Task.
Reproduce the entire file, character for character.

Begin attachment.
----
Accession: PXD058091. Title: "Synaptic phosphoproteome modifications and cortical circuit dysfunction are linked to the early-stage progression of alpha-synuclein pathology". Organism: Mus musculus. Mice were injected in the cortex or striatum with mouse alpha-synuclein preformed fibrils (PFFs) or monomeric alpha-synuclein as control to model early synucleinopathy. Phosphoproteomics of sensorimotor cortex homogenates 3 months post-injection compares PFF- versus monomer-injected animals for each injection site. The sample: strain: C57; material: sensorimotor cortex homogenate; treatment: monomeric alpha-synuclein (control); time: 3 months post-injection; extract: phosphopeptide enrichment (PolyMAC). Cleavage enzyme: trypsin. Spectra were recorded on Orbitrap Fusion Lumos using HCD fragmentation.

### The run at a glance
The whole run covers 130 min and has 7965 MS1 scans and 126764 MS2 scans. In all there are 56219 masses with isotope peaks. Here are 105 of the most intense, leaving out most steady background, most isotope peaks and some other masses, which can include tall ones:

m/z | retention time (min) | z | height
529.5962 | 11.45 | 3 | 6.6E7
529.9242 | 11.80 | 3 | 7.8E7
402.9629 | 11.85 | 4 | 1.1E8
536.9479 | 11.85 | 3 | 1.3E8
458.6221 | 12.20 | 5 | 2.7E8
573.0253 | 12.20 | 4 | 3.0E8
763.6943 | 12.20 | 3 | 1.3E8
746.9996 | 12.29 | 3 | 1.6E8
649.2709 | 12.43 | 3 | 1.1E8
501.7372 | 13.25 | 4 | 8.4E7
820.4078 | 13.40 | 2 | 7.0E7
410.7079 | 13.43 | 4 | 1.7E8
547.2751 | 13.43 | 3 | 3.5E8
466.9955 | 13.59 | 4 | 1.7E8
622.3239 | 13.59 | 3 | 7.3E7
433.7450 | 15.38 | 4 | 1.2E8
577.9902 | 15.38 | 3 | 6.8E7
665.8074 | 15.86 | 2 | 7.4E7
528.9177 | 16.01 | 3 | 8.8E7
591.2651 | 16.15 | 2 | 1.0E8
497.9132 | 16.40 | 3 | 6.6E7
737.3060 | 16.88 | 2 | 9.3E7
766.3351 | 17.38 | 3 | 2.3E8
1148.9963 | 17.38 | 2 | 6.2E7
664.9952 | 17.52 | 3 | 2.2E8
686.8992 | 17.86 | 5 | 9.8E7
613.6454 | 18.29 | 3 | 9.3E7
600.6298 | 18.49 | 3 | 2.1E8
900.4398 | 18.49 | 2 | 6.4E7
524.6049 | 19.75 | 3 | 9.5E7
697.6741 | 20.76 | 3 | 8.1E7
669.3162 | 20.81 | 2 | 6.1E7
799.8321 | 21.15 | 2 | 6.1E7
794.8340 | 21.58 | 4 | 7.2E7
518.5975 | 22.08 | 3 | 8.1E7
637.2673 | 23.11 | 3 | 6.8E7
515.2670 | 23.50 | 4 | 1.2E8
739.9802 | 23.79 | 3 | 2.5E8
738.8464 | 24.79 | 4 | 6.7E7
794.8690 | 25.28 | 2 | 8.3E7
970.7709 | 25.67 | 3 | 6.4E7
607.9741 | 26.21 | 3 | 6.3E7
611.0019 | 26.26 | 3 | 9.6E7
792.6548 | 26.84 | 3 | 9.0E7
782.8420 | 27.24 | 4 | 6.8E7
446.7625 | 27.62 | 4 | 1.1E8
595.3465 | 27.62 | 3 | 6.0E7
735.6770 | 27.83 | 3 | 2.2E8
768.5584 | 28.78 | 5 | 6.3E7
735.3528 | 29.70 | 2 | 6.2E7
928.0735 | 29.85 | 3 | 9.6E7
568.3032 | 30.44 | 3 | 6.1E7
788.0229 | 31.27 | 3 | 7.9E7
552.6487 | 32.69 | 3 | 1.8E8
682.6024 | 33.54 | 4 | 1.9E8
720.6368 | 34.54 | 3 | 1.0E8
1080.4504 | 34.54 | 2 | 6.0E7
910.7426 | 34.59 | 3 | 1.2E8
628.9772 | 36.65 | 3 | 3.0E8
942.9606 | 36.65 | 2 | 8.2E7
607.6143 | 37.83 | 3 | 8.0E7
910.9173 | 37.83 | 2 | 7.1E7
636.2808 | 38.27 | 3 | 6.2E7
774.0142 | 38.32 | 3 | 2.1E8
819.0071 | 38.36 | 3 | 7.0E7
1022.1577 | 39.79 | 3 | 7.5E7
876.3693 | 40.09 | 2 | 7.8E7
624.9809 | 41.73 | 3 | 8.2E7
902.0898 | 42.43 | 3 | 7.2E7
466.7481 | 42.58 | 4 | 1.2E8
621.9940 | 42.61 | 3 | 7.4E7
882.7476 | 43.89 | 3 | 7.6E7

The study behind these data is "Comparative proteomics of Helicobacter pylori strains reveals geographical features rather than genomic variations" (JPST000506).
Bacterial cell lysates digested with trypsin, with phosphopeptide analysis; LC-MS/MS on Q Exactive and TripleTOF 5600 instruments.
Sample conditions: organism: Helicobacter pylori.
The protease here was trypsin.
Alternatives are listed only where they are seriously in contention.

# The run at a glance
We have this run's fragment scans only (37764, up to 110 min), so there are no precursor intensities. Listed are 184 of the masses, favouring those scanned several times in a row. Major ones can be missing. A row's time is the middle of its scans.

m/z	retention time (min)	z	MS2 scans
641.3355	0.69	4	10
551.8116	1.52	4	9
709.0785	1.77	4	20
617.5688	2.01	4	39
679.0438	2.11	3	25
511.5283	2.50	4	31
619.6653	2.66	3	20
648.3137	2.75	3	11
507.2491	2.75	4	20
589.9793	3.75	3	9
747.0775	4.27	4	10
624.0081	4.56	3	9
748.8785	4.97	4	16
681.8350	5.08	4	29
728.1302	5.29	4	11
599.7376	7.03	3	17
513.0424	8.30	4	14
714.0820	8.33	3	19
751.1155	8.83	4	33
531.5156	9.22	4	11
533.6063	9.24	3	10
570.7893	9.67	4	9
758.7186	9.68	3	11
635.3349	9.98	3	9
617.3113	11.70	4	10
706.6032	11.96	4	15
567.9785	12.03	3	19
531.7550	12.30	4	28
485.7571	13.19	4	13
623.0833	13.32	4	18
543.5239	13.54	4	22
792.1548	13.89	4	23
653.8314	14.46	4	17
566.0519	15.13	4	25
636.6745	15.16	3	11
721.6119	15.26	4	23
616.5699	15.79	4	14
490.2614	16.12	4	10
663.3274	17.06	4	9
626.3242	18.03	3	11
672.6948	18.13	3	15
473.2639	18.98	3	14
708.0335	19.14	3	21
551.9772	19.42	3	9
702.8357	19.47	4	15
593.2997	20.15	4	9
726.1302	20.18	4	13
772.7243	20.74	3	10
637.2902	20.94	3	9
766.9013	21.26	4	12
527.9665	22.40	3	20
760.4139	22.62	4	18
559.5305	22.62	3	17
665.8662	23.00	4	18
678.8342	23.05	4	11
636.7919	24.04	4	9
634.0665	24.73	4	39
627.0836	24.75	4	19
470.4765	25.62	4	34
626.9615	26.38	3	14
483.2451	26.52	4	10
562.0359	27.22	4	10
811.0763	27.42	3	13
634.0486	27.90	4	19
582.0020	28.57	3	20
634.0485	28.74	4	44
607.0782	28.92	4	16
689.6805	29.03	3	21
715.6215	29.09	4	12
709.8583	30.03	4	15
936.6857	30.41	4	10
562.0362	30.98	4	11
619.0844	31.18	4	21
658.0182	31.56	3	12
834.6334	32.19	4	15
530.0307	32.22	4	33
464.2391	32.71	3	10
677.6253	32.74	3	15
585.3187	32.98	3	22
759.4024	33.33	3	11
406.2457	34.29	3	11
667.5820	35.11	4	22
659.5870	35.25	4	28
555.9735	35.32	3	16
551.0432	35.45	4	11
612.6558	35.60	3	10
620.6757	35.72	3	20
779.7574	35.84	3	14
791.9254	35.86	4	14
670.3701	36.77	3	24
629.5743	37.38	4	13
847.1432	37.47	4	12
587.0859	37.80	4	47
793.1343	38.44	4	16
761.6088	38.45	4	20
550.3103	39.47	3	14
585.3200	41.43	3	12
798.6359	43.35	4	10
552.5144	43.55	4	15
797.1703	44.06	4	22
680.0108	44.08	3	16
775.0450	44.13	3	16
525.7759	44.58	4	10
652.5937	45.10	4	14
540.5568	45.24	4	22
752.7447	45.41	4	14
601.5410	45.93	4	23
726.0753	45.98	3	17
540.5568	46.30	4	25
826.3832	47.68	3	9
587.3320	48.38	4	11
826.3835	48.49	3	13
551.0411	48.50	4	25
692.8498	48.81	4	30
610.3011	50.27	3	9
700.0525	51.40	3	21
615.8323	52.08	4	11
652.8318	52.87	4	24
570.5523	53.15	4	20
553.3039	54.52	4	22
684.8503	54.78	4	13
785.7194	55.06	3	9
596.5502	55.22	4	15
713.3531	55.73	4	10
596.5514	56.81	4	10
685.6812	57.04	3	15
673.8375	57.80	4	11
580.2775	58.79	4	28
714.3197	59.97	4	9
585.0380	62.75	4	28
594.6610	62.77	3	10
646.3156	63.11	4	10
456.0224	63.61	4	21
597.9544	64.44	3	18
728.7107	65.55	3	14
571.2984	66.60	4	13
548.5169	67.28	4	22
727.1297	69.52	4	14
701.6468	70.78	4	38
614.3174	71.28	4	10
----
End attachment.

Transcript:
Accession: PXD058091. Title: "Synaptic phosphoproteome modifications and cortical circuit dysfunction are linked to the early-stage progression of alpha-synuclein pathology". Organism: Mus musculus. Mice were injected in the cortex or striatum with mouse alpha-synuclein preformed fibrils (PFFs) or monomeric alpha-synuclein as control to model early synucleinopathy. Phosphoproteomics of sensorimotor cortex homogenates 3 months post-injection compares PFF- versus monomer-injected animals for each injection site. The sample: strain: C57; material: sensorimotor cortex homogenate; treatment: monomeric alpha-synuclein (control); time: 3 months post-injection; extract: phosphopeptide enrichment (PolyMAC). Cleavage enzyme: trypsin. Spectra were recorded on Orbitrap Fusion Lumos using HCD fragmentation.

### The run at a glance
The whole run covers 130 min and has 7965 MS1 scans and 126764 MS2 scans. In all there are 56219 masses with isotope peaks. Here are 105 of the most intense, leaving out most steady background, most isotope peaks and some other masses, which can include tall ones:

m/z | retention time (min) | z | height
529.5962 | 11.45 | 3 | 6.6E7
529.9242 | 11.80 | 3 | 7.8E7
402.9629 | 11.85 | 4 | 1.1E8
536.9479 | 11.85 | 3 | 1.3E8
458.6221 | 12.20 | 5 | 2.7E8
573.0253 | 12.20 | 4 | 3.0E8
763.6943 | 12.20 | 3 | 1.3E8
746.9996 | 12.29 | 3 | 1.6E8
649.2709 | 12.43 | 3 | 1.1E8
501.7372 | 13.25 | 4 | 8.4E7
820.4078 | 13.40 | 2 | 7.0E7
410.7079 | 13.43 | 4 | 1.7E8
547.2751 | 13.43 | 3 | 3.5E8
466.9955 | 13.59 | 4 | 1.7E8
622.3239 | 13.59 | 3 | 7.3E7
433.7450 | 15.38 | 4 | 1.2E8
577.9902 | 15.38 | 3 | 6.8E7
665.8074 | 15.86 | 2 | 7.4E7
528.9177 | 16.01 | 3 | 8.8E7
591.2651 | 16.15 | 2 | 1.0E8
497.9132 | 16.40 | 3 | 6.6E7
737.3060 | 16.88 | 2 | 9.3E7
766.3351 | 17.38 | 3 | 2.3E8
1148.9963 | 17.38 | 2 | 6.2E7
664.9952 | 17.52 | 3 | 2.2E8
686.8992 | 17.86 | 5 | 9.8E7
613.6454 | 18.29 | 3 | 9.3E7
600.6298 | 18.49 | 3 | 2.1E8
900.4398 | 18.49 | 2 | 6.4E7
524.6049 | 19.75 | 3 | 9.5E7
697.6741 | 20.76 | 3 | 8.1E7
669.3162 | 20.81 | 2 | 6.1E7
799.8321 | 21.15 | 2 | 6.1E7
794.8340 | 21.58 | 4 | 7.2E7
518.5975 | 22.08 | 3 | 8.1E7
637.2673 | 23.11 | 3 | 6.8E7
515.2670 | 23.50 | 4 | 1.2E8
739.9802 | 23.79 | 3 | 2.5E8
738.8464 | 24.79 | 4 | 6.7E7
794.8690 | 25.28 | 2 | 8.3E7
970.7709 | 25.67 | 3 | 6.4E7
607.9741 | 26.21 | 3 | 6.3E7
611.0019 | 26.26 | 3 | 9.6E7
792.6548 | 26.84 | 3 | 9.0E7
782.8420 | 27.24 | 4 | 6.8E7
446.7625 | 27.62 | 4 | 1.1E8
595.3465 | 27.62 | 3 | 6.0E7
735.6770 | 27.83 | 3 | 2.2E8
768.5584 | 28.78 | 5 | 6.3E7
735.3528 | 29.70 | 2 | 6.2E7
928.0735 | 29.85 | 3 | 9.6E7
568.3032 | 30.44 | 3 | 6.1E7
788.0229 | 31.27 | 3 | 7.9E7
552.6487 | 32.69 | 3 | 1.8E8
682.6024 | 33.54 | 4 | 1.9E8
720.6368 | 34.54 | 3 | 1.0E8
1080.4504 | 34.54 | 2 | 6.0E7
910.7426 | 34.59 | 3 | 1.2E8
628.9772 | 36.65 | 3 | 3.0E8
942.9606 | 36.65 | 2 | 8.2E7
607.6143 | 37.83 | 3 | 8.0E7
910.9173 | 37.83 | 2 | 7.1E7
636.2808 | 38.27 | 3 | 6.2E7
774.0142 | 38.32 | 3 | 2.1E8
819.0071 | 38.36 | 3 | 7.0E7
1022.1577 | 39.79 | 3 | 7.5E7
876.3693 | 40.09 | 2 | 7.8E7
624.9809 | 41.73 | 3 | 8.2E7
902.0898 | 42.43 | 3 | 7.2E7
466.7481 | 42.58 | 4 | 1.2E8
621.9940 | 42.61 | 3 | 7.4E7
882.7476 | 43.89 | 3 | 7.6E7

The study behind these data is "Comparative proteomics of Helicobacter pylori strains reveals geographical features rather than genomic variations" (JPST000506).
Bacterial cell lysates digested with trypsin, with phosphopeptide analysis; LC-MS/MS on Q Exactive and TripleTOF 5600 instruments.
Sample conditions: organism: Helicobacter pylori.
The protease here was trypsin.
Alternatives are listed only where they are seriously in contention.

# The run at a glance
We have this run's fragment scans only (37764, up to 110 min), so there are no precursor intensities. Listed are 184 of the masses, favouring those scanned several times in a row. Major ones can be missing. A row's time is the middle of its scans.

m/z	retention time (min)	z	MS2 scans
641.3355	0.69	4	10
551.8116	1.52	4	9
709.0785	1.77	4	20
617.5688	2.01	4	39
679.0438	2.11	3	25
511.5283	2.50	4	31
619.6653	2.66	3	20
648.3137	2.75	3	11
507.2491	2.75	4	20
589.9793	3.75	3	9
747.0775	4.27	4	10
624.0081	4.56	3	9
748.8785	4.97	4	16
681.8350	5.08	4	29
728.1302	5.29	4	11
599.7376	7.03	3	17
513.0424	8.30	4	14
714.0820	8.33	3	19
751.1155	8.83	4	33
531.5156	9.22	4	11
533.6063	9.24	3	10
570.7893	9.67	4	9
758.7186	9.68	3	11
635.3349	9.98	3	9
617.3113	11.70	4	10
706.6032	11.96	4	15
567.9785	12.03	3	19
531.7550	12.30	4	28
485.7571	13.19	4	13
623.0833	13.32	4	18
543.5239	13.54	4	22
792.1548	13.89	4	23
653.8314	14.46	4	17
566.0519	15.13	4	25
636.6745	15.16	3	11
721.6119	15.26	4	23
616.5699	15.79	4	14
490.2614	16.12	4	10
663.3274	17.06	4	9
626.3242	18.03	3	11
672.6948	18.13	3	15
473.2639	18.98	3	14
708.0335	19.14	3	21
551.9772	19.42	3	9
702.8357	19.47	4	15
593.2997	20.15	4	9
726.1302	20.18	4	13
772.7243	20.74	3	10
637.2902	20.94	3	9
766.9013	21.26	4	12
527.9665	22.40	3	20
760.4139	22.62	4	18
559.5305	22.62	3	17
665.8662	23.00	4	18
678.8342	23.05	4	11
636.7919	24.04	4	9
634.0665	24.73	4	39
627.0836	24.75	4	19
470.4765	25.62	4	34
626.9615	26.38	3	14
483.2451	26.52	4	10
562.0359	27.22	4	10
811.0763	27.42	3	13
634.0486	27.90	4	19
582.0020	28.57	3	20
634.0485	28.74	4	44
607.0782	28.92	4	16
689.6805	29.03	3	21
715.6215	29.09	4	12
709.8583	30.03	4	15
936.6857	30.41	4	10
562.0362	30.98	4	11
619.0844	31.18	4	21
658.0182	31.56	3	12
834.6334	32.19	4	15
530.0307	32.22	4	33
464.2391	32.71	3	10
677.6253	32.74	3	15
585.3187	32.98	3	22
759.4024	33.33	3	11
406.2457	34.29	3	11
667.5820	35.11	4	22
659.5870	35.25	4	28
555.9735	35.32	3	16
551.0432	35.45	4	11
612.6558	35.60	3	10
620.6757	35.72	3	20
779.7574	35.84	3	14
791.9254	35.86	4	14
670.3701	36.77	3	24
629.5743	37.38	4	13
847.1432	37.47	4	12
587.0859	37.80	4	47
793.1343	38.44	4	16
761.6088	38.45	4	20
550.3103	39.47	3	14
585.3200	41.43	3	12
798.6359	43.35	4	10
552.5144	43.55	4	15
797.1703	44.06	4	22
680.0108	44.08	3	16
775.0450	44.13	3	16
525.7759	44.58	4	10
652.5937	45.10	4	14
540.5568	45.24	4	22
752.7447	45.41	4	14
601.5410	45.93	4	23
726.0753	45.98	3	17
540.5568	46.30	4	25
826.3832	47.68	3	9
587.3320	48.38	4	11
826.3835	48.49	3	13
551.0411	48.50	4	25
692.8498	48.81	4	30
610.3011	50.27	3	9
700.0525	51.40	3	21
615.8323	52.08	4	11
652.8318	52.87	4	24
570.5523	53.15	4	20
553.3039	54.52	4	22
684.8503	54.78	4	13
785.7194	55.06	3	9
596.5502	55.22	4	15
713.3531	55.73	4	10
596.5514	56.81	4	10
685.6812	57.04	3	15
673.8375	57.80	4	11
580.2775	58.79	4	28
714.3197	59.97	4	9
585.0380	62.75	4	28
594.6610	62.77	3	10
646.3156	63.11	4	10
456.0224	63.61	4	21
597.9544	64.44	3	18
728.7107	65.55	3	14
571.2984	66.60	4	13
548.5169	67.28	4	22
727.1297	69.52	4	14
701.6468	70.78	4	38
614.3174	71.28	4	10